The Geopark Way Trail
Our flagship long-distance walking route
Our flagship long-distance walking route
Meandering its way for 109 miles from Bridgnorth to Gloucester through the Abberley and Malvern Hills Geopark, the Geopark Way passes through stunning countryside as it explores 700 million years of geological history across four counties. The trail offers varied walking alongside rivers, through forests, along ridges and across valley floors, all with majestic views. Passing through an abundance of habitats, there is a plethora of wildlife offering additional interest. Quaint villages and towns dot the route bringing further elements for exploration and enchantment. You can find out about the Guidebook by following this link.
Recognised as a long-distance permanent walking trail by Ordnance Survey in 2018, the Geopark Way is included on OS digital mapping and will be added to their paper maps as they are revised.
The Geopark Way is checked regularly and looked after by a team of dedicated Geopark Way Wardens who volunteer their time to keep the pathways as clear as possible for those using the trail. The Trust is always immensely grateful for their time and effort.
If you have anything to report about the Geopark Way, please contact the Trust’s Geopark Way Officer at email@example.com.
Starting in the town of Bridgnorth, Shropshire, the Geopark Way explores the Permian sandstone cliffs that separate Bridgnorth into a High and Low Town, overlooking and lying on the banks of the River Severn.
Travelling south from Bridgnorth, the trail passes through the Wyre Forest Coalfield. Along with exposures of Carboniferous cyclothem lithologies, the trail encounters evidence of the social and industrial impact which the availability of natural resources had on local communities. There is much to be seen highlighting the mining history of the area.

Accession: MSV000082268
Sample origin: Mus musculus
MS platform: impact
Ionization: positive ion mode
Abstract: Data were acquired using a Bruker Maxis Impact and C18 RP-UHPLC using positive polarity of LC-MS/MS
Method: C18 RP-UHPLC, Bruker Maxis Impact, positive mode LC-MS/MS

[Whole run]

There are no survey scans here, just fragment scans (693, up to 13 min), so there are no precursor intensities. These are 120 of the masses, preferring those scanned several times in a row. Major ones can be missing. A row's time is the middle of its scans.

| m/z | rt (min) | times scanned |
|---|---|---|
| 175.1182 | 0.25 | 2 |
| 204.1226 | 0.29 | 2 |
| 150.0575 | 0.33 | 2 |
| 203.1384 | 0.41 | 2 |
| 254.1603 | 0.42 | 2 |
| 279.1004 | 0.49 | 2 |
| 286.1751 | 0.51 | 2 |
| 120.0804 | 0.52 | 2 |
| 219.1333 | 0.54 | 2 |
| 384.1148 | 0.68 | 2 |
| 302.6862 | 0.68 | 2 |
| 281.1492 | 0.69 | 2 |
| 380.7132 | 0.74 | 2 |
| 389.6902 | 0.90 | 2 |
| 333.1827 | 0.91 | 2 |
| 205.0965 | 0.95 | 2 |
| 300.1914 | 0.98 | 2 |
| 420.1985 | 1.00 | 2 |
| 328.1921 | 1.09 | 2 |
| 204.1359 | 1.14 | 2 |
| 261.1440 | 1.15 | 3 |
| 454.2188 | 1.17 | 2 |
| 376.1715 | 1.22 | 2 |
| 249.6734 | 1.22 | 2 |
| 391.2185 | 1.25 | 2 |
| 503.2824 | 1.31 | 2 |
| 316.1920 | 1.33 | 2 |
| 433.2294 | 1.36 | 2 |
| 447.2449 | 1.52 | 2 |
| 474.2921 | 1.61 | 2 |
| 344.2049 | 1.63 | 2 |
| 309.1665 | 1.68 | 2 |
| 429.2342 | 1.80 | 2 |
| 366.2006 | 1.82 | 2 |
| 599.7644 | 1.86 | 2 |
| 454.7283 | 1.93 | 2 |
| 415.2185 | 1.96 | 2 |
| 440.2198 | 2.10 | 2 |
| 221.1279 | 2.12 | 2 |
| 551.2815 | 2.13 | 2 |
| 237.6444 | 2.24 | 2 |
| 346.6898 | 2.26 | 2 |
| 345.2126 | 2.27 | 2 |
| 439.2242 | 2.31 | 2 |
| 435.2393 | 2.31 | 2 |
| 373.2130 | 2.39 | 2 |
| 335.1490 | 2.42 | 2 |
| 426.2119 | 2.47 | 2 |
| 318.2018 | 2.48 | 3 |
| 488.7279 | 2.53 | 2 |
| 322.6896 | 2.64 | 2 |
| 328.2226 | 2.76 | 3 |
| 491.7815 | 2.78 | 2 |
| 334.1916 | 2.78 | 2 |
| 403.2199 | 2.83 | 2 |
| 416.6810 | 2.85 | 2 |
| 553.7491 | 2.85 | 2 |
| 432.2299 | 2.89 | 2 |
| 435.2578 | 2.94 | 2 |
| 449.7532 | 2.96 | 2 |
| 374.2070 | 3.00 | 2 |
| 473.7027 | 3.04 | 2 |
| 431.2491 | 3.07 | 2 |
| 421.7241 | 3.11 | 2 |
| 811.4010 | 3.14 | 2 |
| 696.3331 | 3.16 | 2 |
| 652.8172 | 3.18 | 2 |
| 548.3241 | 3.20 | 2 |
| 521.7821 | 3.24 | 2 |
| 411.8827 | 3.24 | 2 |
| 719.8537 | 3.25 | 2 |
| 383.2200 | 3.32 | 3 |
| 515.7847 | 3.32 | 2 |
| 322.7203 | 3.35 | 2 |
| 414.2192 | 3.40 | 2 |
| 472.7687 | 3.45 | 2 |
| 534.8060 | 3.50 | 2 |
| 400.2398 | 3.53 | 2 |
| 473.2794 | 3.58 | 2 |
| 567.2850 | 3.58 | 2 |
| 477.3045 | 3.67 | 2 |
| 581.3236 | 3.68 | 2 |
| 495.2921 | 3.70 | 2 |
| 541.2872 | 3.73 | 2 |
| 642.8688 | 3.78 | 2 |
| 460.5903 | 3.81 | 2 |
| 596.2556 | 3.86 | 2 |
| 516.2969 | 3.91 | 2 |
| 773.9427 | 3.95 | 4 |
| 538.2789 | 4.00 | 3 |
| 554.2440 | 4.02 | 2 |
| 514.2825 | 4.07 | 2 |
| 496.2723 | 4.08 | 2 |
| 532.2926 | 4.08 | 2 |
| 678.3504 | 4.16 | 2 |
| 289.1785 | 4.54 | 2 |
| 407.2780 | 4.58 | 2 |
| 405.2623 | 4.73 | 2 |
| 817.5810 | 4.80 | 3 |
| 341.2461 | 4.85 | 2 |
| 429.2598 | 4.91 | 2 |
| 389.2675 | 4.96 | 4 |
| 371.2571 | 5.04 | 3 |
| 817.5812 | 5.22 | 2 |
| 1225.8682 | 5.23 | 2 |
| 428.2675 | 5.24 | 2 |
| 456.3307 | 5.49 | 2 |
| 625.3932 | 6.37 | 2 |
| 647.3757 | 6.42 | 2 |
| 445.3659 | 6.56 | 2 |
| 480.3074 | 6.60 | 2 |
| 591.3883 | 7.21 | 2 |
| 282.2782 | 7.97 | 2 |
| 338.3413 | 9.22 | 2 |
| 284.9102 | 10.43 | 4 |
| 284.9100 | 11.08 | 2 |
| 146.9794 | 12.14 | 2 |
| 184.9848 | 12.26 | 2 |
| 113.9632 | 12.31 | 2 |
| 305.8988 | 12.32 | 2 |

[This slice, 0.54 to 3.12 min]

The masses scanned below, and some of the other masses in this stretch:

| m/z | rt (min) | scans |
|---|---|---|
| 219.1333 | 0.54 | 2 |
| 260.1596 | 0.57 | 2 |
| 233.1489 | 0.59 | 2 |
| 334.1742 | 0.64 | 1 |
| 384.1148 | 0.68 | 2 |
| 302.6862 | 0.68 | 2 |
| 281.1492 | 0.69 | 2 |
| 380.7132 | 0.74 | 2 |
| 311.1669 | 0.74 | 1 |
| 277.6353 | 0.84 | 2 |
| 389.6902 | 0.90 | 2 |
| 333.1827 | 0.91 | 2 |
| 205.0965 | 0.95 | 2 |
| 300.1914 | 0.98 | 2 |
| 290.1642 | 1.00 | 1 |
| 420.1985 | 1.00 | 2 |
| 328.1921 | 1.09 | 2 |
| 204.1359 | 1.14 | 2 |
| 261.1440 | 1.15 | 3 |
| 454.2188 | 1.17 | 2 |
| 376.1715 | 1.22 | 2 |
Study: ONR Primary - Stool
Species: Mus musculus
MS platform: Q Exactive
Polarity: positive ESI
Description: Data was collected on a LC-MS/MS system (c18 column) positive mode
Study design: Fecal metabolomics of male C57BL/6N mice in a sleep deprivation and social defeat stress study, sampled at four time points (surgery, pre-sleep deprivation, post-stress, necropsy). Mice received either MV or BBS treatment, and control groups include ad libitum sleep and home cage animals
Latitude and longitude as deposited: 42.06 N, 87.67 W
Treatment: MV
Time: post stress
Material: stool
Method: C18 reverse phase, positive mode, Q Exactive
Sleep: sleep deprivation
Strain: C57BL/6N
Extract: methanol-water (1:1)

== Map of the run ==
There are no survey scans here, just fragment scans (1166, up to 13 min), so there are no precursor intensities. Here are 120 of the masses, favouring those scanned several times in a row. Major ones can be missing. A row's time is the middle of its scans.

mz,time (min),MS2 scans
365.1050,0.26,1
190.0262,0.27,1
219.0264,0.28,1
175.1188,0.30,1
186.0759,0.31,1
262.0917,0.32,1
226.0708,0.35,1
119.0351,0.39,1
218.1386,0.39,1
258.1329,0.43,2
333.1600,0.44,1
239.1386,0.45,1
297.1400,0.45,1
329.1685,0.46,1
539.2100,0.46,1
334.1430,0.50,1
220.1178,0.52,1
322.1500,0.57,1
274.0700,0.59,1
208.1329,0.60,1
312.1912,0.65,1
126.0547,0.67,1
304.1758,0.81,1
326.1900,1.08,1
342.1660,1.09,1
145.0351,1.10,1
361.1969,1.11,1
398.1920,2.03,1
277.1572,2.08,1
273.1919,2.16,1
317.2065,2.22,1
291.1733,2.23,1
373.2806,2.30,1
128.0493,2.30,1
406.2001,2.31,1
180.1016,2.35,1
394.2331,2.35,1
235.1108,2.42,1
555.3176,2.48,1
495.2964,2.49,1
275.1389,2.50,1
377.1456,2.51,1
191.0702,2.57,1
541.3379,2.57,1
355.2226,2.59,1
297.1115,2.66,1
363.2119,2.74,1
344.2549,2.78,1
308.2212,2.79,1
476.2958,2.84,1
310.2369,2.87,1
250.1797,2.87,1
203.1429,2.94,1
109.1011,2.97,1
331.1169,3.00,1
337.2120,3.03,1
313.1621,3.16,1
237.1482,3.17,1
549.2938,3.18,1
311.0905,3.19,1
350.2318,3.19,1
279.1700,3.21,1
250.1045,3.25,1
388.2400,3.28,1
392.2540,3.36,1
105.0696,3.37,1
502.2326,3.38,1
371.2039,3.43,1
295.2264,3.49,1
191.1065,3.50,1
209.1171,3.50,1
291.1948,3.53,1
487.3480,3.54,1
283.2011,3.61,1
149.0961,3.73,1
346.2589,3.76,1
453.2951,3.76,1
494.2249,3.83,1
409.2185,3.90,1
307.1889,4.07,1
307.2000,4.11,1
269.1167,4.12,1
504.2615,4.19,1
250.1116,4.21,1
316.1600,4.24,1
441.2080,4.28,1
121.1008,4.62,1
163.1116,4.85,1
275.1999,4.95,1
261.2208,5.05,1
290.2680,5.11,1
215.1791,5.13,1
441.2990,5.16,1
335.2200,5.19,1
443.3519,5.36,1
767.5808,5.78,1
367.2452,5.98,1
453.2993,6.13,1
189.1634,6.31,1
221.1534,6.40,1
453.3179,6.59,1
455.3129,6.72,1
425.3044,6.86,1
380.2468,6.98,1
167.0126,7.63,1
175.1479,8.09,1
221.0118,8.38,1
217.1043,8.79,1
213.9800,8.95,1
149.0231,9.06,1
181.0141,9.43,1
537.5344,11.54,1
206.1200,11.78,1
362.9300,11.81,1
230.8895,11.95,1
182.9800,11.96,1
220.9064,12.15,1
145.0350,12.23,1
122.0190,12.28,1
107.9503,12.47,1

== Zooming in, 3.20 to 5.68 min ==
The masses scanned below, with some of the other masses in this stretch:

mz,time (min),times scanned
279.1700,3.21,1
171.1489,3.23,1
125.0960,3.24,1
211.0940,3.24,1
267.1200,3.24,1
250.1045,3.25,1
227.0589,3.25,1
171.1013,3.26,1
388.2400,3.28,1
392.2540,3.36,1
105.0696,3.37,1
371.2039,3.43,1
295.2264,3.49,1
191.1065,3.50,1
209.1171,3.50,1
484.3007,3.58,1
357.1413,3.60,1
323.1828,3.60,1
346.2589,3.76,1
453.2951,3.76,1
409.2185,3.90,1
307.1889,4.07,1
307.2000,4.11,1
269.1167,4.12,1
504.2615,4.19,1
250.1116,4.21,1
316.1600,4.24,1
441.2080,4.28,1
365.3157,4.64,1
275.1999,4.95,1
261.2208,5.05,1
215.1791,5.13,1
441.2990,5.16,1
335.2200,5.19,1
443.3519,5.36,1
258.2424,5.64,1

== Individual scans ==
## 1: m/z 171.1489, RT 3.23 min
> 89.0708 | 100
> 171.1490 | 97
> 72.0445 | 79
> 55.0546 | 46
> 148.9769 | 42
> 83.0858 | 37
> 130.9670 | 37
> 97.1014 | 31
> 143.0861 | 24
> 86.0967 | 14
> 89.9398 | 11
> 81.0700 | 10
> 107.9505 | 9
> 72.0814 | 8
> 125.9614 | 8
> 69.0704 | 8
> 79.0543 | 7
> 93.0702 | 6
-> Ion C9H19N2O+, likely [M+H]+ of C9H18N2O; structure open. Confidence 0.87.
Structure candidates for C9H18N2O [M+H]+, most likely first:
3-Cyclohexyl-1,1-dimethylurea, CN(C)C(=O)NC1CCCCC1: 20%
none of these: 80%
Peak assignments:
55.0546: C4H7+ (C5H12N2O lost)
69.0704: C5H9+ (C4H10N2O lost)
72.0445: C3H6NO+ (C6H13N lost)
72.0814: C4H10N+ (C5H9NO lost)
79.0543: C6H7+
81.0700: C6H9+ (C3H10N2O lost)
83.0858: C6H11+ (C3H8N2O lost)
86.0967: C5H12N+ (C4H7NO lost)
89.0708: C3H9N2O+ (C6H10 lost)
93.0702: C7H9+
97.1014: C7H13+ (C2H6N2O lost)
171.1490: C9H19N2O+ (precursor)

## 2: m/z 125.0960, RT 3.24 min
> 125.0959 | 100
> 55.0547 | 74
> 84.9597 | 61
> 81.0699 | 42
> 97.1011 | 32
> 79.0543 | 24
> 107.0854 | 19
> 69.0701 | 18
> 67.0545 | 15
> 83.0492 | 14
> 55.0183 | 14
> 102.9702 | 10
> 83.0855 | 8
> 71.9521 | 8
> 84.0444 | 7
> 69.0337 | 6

Leaving the coalfield, the trail passes over a succession of Permo-Triassic sedimentary rocks and visits the Quaternary wind blown sands which cover the lower terrace of Hartlebury Common. This local nature reserve is celebrated, not only for its geology but as a lowland heath and as a common with a social history spanning at least 2000 years.
Next, the trail veers westwards and crosses over the East Malvern Fault where the topography becomes more dramatic as the Silurian limestones and shales of the Abberley Hills come into view. Rock exposures, fossils, bentonites, quarries and abandoned lime kilns collectively tell a compelling story of this series of rocks.
Dropping down from the Abberley Hills, the trail reaches the River Teme, following its course through the dramatic Knightwick Gap, before heading to Alfrick and the spectacular Knapp and Papermill Nature Reserve.
Continuing south and travelling further back in time to the Precambrian, the route encounters the Malvern Hills; an area still not fully understood, geologically with theories of chronology still fuelling debate amongst geologists. The Geopark Way visits several sites on the hills to capture the essence of their geological history, peppering the science with tales of folklore and the Victorian Water Cure phenomenon which placed Malvern on the map: No better way to explain hydrogeology!
Leaving the Malvern Hills, the trail explores the Silurian hills and valleys of the south west quarter of the Malvern Hills Area of Outstanding Natural Beauty before sweeping back to the Malvern Hills ridge line. Here the horizon changes as the Cotswold Hills come into full view. Into Gloucestershire the trail passes over the inlier of May Hill with its distinctive crown of Jubilee trees from Queen Victoria’s reign, before entering into Huntley Quarry Geology Reserve to explore the fault and fold structures, clearly seen on the quarry face.
The final section of the trail leads you over the relatively flat plains of late Triassic and early Jurassic sediments, visiting sites to unveil the River Severn’s formational history and, perhaps, view the Severn Bore before arriving at its final destination of Gloucester Cathedral. This wonderful building, constructed from oolitic limestone, makes a fitting final stop on a walk across 700 million years of Earth history. The end of the trail is marked by a stone depicting the trilobite Dalmanites, used as the easily identifiable logo throughout the Geopark Way.
The three trail routes were devised to incorporate a section of the Geopark Way long distance walking trail, with each trail visiting former aggregate site/s that are located off the main trail.
This booklet takes a look at the aggregates industry as a whole, before exploring the aggregates industry within the Abberley and Malvern Hills Geopark